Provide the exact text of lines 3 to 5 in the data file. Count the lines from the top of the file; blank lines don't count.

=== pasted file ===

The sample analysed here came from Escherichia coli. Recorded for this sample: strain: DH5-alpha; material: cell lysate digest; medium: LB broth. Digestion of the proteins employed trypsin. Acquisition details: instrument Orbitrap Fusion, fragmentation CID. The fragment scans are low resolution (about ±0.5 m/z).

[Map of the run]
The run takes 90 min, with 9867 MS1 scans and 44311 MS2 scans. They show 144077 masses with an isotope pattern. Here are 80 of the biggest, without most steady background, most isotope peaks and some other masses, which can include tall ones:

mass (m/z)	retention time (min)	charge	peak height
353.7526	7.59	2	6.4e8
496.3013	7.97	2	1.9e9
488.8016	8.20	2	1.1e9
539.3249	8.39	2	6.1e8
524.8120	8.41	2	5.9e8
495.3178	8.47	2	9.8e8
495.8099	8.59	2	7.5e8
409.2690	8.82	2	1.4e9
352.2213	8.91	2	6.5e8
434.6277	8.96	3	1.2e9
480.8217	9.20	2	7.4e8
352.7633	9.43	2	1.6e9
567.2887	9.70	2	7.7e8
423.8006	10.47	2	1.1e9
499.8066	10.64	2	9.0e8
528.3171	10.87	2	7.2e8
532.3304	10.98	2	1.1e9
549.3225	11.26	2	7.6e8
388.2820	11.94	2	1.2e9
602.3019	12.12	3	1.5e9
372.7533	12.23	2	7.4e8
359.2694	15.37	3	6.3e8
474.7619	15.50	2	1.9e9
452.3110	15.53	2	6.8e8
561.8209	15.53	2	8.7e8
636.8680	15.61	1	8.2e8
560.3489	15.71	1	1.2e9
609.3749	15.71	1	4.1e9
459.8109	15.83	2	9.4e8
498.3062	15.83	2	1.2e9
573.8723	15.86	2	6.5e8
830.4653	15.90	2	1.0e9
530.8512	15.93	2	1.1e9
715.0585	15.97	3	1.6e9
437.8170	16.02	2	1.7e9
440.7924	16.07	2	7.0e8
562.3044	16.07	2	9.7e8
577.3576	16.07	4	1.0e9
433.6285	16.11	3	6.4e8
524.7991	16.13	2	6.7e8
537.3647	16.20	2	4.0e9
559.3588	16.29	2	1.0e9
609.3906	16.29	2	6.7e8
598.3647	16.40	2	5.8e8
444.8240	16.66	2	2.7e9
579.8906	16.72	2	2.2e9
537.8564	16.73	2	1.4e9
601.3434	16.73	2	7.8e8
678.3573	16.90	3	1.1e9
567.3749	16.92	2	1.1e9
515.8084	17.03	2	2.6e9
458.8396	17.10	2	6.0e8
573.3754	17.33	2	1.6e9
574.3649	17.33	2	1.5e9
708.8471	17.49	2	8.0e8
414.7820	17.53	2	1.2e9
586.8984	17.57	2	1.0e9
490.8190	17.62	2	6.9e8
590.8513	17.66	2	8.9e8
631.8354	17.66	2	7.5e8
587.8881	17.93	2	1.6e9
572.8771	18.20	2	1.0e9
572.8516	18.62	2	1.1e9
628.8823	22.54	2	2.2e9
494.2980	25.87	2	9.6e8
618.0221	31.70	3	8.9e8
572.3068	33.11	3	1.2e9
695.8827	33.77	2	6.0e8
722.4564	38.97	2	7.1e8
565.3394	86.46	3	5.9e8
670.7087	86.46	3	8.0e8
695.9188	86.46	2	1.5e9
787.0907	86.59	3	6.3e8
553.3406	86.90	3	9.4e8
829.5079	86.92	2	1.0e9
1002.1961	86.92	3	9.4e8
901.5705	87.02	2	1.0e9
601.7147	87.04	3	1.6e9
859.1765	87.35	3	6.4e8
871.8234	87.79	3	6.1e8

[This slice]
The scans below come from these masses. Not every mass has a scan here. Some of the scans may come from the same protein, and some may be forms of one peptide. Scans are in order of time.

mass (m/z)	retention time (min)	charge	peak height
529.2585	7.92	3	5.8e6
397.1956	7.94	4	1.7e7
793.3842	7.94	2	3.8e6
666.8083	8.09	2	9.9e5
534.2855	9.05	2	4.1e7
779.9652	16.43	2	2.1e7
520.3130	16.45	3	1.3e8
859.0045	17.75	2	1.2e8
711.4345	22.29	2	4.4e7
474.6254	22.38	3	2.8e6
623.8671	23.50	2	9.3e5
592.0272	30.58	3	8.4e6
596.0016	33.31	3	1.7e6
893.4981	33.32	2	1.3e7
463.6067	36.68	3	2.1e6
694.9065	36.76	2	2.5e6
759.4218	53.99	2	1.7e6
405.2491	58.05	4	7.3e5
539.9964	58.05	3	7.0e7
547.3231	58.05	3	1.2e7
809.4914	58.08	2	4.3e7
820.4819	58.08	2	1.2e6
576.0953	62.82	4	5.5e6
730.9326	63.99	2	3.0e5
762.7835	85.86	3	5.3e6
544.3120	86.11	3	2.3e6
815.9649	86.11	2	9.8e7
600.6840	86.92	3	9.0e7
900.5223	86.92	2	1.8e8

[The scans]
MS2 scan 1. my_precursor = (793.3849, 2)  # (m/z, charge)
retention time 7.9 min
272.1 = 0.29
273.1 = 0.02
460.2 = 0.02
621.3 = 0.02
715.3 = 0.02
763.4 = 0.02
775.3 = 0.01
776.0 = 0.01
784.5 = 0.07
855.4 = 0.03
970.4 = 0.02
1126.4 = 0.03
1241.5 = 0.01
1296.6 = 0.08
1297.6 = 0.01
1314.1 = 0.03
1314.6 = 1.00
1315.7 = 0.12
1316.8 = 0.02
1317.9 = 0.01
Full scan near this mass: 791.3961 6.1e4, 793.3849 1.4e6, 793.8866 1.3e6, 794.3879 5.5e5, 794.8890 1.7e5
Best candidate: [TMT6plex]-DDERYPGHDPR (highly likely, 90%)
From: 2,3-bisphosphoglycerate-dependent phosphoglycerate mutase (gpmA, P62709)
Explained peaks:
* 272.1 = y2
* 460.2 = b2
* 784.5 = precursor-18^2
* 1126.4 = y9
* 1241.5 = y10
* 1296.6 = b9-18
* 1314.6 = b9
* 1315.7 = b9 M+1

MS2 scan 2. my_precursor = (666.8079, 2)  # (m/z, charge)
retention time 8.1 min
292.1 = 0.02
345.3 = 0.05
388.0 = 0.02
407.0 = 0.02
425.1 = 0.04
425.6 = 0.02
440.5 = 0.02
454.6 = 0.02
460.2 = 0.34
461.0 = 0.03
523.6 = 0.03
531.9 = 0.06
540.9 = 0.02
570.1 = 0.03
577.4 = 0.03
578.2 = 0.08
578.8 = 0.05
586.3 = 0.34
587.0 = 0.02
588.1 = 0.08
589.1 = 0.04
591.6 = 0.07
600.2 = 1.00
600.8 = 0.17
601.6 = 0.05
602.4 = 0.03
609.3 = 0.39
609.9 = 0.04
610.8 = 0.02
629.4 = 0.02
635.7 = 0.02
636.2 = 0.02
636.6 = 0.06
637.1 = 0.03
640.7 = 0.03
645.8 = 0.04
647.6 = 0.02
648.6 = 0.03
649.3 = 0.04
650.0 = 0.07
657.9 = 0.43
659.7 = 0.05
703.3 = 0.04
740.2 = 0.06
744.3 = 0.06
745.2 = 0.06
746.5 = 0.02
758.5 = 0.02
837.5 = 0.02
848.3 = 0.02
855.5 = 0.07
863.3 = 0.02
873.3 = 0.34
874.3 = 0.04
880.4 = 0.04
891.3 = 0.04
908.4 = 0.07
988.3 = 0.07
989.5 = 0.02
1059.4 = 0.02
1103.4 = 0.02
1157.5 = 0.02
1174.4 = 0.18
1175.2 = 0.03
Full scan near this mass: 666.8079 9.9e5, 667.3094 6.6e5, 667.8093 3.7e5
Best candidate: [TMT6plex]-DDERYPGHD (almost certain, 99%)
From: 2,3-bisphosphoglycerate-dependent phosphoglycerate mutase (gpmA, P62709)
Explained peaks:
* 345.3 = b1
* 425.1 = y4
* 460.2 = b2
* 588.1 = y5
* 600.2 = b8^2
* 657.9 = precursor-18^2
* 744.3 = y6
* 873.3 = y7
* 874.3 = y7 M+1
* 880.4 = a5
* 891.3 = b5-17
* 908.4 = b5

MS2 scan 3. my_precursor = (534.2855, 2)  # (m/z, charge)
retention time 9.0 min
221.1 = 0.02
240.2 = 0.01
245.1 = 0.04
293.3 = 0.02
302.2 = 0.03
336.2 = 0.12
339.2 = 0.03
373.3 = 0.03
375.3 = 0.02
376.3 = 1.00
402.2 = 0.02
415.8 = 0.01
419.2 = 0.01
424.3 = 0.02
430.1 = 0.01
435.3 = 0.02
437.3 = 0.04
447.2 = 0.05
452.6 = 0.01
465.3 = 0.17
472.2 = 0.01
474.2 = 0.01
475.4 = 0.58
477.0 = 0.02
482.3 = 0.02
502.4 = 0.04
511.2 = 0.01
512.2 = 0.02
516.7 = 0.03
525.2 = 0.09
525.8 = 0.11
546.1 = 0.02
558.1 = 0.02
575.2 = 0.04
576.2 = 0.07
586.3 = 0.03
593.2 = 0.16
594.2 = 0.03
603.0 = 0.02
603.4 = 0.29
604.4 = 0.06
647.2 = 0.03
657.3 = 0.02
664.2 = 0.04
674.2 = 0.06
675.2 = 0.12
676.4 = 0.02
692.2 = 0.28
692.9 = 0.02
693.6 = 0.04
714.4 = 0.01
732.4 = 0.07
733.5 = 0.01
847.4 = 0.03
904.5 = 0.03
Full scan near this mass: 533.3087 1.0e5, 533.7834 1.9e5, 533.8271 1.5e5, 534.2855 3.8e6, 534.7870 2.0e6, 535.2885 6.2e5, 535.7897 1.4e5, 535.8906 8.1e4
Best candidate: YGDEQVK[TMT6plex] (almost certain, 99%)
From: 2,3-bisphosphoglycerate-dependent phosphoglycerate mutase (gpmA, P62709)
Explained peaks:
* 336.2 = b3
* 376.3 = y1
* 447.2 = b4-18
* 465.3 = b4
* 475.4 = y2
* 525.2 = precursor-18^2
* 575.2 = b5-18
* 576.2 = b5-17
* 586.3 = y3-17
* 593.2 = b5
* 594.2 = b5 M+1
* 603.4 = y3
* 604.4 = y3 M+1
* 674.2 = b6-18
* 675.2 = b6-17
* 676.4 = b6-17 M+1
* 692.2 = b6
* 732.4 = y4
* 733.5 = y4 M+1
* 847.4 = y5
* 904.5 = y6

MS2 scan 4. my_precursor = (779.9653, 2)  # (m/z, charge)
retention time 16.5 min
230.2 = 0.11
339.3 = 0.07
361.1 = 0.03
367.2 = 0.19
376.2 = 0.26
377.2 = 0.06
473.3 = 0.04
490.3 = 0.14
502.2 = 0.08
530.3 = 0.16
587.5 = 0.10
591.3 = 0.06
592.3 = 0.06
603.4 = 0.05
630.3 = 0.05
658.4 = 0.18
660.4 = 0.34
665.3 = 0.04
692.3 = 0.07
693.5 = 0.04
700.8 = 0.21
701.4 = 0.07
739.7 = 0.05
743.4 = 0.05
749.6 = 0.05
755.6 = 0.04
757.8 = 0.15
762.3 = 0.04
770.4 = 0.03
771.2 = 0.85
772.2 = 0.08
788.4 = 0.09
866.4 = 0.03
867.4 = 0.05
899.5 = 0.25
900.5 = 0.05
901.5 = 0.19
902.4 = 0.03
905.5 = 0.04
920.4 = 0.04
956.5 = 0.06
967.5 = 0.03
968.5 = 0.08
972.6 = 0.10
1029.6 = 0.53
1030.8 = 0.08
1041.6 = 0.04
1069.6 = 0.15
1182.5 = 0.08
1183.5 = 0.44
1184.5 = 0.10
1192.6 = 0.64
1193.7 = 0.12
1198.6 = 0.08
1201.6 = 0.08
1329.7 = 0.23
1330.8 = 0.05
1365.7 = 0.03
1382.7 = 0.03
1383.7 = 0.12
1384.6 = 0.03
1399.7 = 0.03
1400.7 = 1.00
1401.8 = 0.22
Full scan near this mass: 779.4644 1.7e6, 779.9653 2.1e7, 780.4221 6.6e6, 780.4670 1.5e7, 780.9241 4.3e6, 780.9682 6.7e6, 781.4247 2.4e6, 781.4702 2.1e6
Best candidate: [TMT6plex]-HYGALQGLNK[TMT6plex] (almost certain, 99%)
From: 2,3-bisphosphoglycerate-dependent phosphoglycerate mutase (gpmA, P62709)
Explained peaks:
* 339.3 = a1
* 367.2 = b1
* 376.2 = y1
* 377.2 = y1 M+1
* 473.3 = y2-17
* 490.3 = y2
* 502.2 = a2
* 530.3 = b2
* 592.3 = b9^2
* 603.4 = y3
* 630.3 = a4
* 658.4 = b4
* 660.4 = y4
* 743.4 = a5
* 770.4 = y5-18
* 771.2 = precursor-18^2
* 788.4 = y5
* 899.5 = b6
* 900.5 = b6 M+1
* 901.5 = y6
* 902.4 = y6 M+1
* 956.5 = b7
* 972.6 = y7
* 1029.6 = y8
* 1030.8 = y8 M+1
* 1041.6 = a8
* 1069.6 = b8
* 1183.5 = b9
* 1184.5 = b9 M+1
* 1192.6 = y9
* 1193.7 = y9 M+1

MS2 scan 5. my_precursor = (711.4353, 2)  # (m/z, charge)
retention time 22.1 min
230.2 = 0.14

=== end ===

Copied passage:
The run takes 90 min, with 9867 MS1 scans and 44311 MS2 scans. They show 144077 masses with an isotope pattern. Here are 80 of the biggest, without most steady background, most isotope peaks and some other masses, which can include tall ones:

mass (m/z)	retention time (min)	charge	peak height
353.7526	7.59	2	6.4e8